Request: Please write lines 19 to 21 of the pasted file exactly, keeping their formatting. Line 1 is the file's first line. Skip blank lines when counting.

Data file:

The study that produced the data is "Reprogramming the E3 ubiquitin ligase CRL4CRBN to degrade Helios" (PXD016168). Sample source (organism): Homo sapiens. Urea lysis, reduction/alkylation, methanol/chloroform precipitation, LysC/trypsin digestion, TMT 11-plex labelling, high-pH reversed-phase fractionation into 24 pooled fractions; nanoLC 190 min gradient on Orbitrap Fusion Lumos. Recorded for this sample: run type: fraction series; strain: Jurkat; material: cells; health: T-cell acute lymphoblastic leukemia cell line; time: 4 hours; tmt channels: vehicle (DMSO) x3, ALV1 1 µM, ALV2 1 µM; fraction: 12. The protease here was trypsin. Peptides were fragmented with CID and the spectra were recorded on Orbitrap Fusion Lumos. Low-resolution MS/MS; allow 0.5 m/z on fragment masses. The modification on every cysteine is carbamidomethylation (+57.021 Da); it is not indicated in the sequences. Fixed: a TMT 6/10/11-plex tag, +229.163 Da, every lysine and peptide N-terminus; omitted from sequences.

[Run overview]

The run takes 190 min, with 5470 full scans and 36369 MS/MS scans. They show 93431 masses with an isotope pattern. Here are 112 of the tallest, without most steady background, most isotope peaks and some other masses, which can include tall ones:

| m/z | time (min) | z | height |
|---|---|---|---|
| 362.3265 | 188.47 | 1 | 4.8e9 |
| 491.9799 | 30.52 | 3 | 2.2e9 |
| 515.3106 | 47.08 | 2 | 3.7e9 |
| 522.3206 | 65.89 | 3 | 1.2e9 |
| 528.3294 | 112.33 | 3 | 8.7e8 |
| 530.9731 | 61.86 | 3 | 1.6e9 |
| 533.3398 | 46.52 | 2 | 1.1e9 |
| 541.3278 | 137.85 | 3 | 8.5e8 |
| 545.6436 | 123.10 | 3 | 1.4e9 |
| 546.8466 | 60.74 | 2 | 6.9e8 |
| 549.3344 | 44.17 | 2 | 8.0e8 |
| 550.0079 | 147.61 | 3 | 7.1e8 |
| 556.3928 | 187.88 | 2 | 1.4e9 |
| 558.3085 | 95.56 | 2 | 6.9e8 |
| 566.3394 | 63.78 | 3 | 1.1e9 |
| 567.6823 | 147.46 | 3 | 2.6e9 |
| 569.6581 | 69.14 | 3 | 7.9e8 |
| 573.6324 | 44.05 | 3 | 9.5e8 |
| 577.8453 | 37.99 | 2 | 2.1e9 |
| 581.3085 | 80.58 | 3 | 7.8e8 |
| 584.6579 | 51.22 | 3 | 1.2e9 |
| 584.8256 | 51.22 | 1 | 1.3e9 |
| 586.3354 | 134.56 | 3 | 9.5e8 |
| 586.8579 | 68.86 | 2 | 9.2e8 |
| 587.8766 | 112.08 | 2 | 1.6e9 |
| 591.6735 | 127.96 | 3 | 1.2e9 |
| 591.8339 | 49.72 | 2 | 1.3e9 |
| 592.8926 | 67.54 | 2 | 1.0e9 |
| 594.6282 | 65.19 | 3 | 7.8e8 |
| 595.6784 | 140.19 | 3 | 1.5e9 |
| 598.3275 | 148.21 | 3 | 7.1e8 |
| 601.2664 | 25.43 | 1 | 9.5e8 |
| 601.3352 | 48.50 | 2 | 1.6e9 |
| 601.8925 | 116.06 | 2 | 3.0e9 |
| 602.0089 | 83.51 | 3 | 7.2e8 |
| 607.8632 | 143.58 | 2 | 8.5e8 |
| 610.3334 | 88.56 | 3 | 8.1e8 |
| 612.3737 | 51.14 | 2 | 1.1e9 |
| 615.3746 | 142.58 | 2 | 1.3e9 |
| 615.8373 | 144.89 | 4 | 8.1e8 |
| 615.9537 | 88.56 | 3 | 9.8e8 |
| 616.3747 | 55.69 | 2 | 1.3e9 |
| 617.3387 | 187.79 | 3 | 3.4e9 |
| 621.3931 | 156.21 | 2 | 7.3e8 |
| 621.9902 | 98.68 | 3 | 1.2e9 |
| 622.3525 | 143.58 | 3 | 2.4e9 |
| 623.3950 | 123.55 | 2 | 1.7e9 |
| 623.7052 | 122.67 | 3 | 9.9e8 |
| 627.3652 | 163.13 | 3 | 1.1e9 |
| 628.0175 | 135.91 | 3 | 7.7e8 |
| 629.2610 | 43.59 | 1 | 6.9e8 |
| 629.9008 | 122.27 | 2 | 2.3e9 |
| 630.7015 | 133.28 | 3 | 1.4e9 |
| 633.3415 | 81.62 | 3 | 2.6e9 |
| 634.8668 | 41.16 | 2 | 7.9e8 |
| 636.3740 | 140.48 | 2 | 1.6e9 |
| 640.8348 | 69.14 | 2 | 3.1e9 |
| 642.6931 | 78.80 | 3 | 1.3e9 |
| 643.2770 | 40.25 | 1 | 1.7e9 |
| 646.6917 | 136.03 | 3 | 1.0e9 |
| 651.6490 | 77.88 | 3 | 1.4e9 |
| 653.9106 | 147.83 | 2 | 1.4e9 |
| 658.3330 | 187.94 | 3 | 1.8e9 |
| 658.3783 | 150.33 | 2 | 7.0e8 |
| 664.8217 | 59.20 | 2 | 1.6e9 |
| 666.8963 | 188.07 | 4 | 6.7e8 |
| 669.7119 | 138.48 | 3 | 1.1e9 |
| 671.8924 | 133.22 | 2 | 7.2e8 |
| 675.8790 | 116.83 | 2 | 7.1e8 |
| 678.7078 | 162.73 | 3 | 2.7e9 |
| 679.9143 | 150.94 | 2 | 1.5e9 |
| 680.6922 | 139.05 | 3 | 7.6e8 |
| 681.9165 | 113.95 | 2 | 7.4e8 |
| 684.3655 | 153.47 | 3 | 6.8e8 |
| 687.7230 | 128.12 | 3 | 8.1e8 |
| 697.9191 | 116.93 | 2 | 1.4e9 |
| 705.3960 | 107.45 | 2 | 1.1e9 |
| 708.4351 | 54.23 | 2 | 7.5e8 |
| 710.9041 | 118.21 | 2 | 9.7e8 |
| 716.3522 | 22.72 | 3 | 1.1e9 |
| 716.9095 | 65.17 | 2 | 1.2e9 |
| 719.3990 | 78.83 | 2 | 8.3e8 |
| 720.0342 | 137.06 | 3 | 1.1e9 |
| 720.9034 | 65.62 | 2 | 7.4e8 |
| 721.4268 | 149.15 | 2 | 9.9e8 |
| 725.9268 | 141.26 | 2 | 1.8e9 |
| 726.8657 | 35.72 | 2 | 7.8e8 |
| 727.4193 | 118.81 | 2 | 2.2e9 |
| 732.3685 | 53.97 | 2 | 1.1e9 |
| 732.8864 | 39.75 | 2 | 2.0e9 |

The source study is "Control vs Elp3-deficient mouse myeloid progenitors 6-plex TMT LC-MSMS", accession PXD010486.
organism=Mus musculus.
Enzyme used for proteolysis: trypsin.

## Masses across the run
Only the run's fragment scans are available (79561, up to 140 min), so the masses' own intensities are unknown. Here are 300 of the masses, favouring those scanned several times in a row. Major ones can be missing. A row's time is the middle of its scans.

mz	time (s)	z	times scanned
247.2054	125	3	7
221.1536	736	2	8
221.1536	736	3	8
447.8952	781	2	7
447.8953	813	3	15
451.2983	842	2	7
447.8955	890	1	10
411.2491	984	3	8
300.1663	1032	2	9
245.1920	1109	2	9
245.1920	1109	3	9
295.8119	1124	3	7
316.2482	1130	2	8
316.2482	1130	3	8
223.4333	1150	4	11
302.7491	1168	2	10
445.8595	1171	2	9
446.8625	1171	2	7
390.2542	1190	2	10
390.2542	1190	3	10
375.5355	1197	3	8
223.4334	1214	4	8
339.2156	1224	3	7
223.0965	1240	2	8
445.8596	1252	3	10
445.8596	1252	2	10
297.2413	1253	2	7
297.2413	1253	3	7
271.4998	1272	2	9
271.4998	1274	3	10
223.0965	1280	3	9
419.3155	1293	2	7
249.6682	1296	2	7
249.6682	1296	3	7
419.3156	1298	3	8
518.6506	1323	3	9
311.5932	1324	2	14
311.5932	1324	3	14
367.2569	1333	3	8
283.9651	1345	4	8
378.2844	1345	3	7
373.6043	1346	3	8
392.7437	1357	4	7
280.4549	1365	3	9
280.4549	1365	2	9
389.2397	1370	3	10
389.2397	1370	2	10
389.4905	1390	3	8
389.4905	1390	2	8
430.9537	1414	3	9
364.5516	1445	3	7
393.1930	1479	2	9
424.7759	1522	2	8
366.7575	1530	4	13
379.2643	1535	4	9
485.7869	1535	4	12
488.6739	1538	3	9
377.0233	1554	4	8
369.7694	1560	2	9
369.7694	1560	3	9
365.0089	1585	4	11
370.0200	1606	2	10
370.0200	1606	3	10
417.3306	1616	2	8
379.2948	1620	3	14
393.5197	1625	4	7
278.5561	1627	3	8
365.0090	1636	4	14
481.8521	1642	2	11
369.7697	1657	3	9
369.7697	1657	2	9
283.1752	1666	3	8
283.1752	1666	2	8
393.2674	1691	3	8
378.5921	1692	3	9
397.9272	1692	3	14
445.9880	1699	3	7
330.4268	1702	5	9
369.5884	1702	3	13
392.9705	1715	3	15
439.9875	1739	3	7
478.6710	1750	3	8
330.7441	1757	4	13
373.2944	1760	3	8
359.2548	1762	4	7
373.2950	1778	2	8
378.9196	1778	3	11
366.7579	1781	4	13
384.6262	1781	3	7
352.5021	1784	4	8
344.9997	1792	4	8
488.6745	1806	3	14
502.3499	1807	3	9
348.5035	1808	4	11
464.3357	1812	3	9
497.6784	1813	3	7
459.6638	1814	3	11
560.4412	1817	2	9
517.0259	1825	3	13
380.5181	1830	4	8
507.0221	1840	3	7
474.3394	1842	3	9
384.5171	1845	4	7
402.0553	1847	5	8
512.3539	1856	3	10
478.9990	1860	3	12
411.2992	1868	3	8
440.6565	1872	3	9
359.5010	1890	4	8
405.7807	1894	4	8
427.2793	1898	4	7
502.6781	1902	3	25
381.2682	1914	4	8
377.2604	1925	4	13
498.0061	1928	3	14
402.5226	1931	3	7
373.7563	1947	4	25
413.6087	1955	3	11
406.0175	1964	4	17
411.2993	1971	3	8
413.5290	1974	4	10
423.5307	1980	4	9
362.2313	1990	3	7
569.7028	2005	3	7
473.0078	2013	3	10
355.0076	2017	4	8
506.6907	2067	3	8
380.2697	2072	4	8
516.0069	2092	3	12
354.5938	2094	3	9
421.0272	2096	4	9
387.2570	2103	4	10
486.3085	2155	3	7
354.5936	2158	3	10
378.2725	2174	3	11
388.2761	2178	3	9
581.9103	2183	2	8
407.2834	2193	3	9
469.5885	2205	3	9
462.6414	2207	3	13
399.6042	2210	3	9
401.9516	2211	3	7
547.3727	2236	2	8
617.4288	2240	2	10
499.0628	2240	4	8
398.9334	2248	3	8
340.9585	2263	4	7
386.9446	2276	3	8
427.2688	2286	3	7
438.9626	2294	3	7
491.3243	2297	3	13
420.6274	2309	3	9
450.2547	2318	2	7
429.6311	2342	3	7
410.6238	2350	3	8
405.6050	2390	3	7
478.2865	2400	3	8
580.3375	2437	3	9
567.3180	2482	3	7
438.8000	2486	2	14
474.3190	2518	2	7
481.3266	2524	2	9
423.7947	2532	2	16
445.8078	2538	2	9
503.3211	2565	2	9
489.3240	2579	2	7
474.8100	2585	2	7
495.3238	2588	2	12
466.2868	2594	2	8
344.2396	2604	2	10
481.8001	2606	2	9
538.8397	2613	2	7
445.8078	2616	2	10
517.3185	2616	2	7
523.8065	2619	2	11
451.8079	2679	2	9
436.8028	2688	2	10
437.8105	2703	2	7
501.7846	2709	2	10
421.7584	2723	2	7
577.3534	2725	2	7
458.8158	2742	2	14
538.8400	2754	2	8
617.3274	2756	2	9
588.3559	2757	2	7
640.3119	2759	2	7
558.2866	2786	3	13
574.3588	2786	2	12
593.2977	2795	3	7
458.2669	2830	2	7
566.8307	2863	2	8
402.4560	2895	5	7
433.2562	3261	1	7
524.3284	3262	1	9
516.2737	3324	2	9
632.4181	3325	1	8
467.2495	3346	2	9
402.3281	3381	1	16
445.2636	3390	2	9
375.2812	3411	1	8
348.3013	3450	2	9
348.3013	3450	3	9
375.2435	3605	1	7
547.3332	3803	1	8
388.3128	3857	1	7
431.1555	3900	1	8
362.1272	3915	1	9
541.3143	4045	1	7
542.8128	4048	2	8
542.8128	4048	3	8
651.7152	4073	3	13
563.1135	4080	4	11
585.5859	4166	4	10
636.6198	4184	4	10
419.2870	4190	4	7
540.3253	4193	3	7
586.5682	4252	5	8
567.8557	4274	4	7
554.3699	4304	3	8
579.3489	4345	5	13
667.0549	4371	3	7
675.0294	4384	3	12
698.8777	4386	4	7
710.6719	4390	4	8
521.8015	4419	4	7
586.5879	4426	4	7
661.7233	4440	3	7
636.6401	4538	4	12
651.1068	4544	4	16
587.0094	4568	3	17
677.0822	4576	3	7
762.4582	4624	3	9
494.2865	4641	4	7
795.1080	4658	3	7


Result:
| 558.3085 | 95.56 | 2 | 6.9e8 |
| 566.3394 | 63.78 | 3 | 1.1e9 |
| 567.6823 | 147.46 | 3 | 2.6e9 |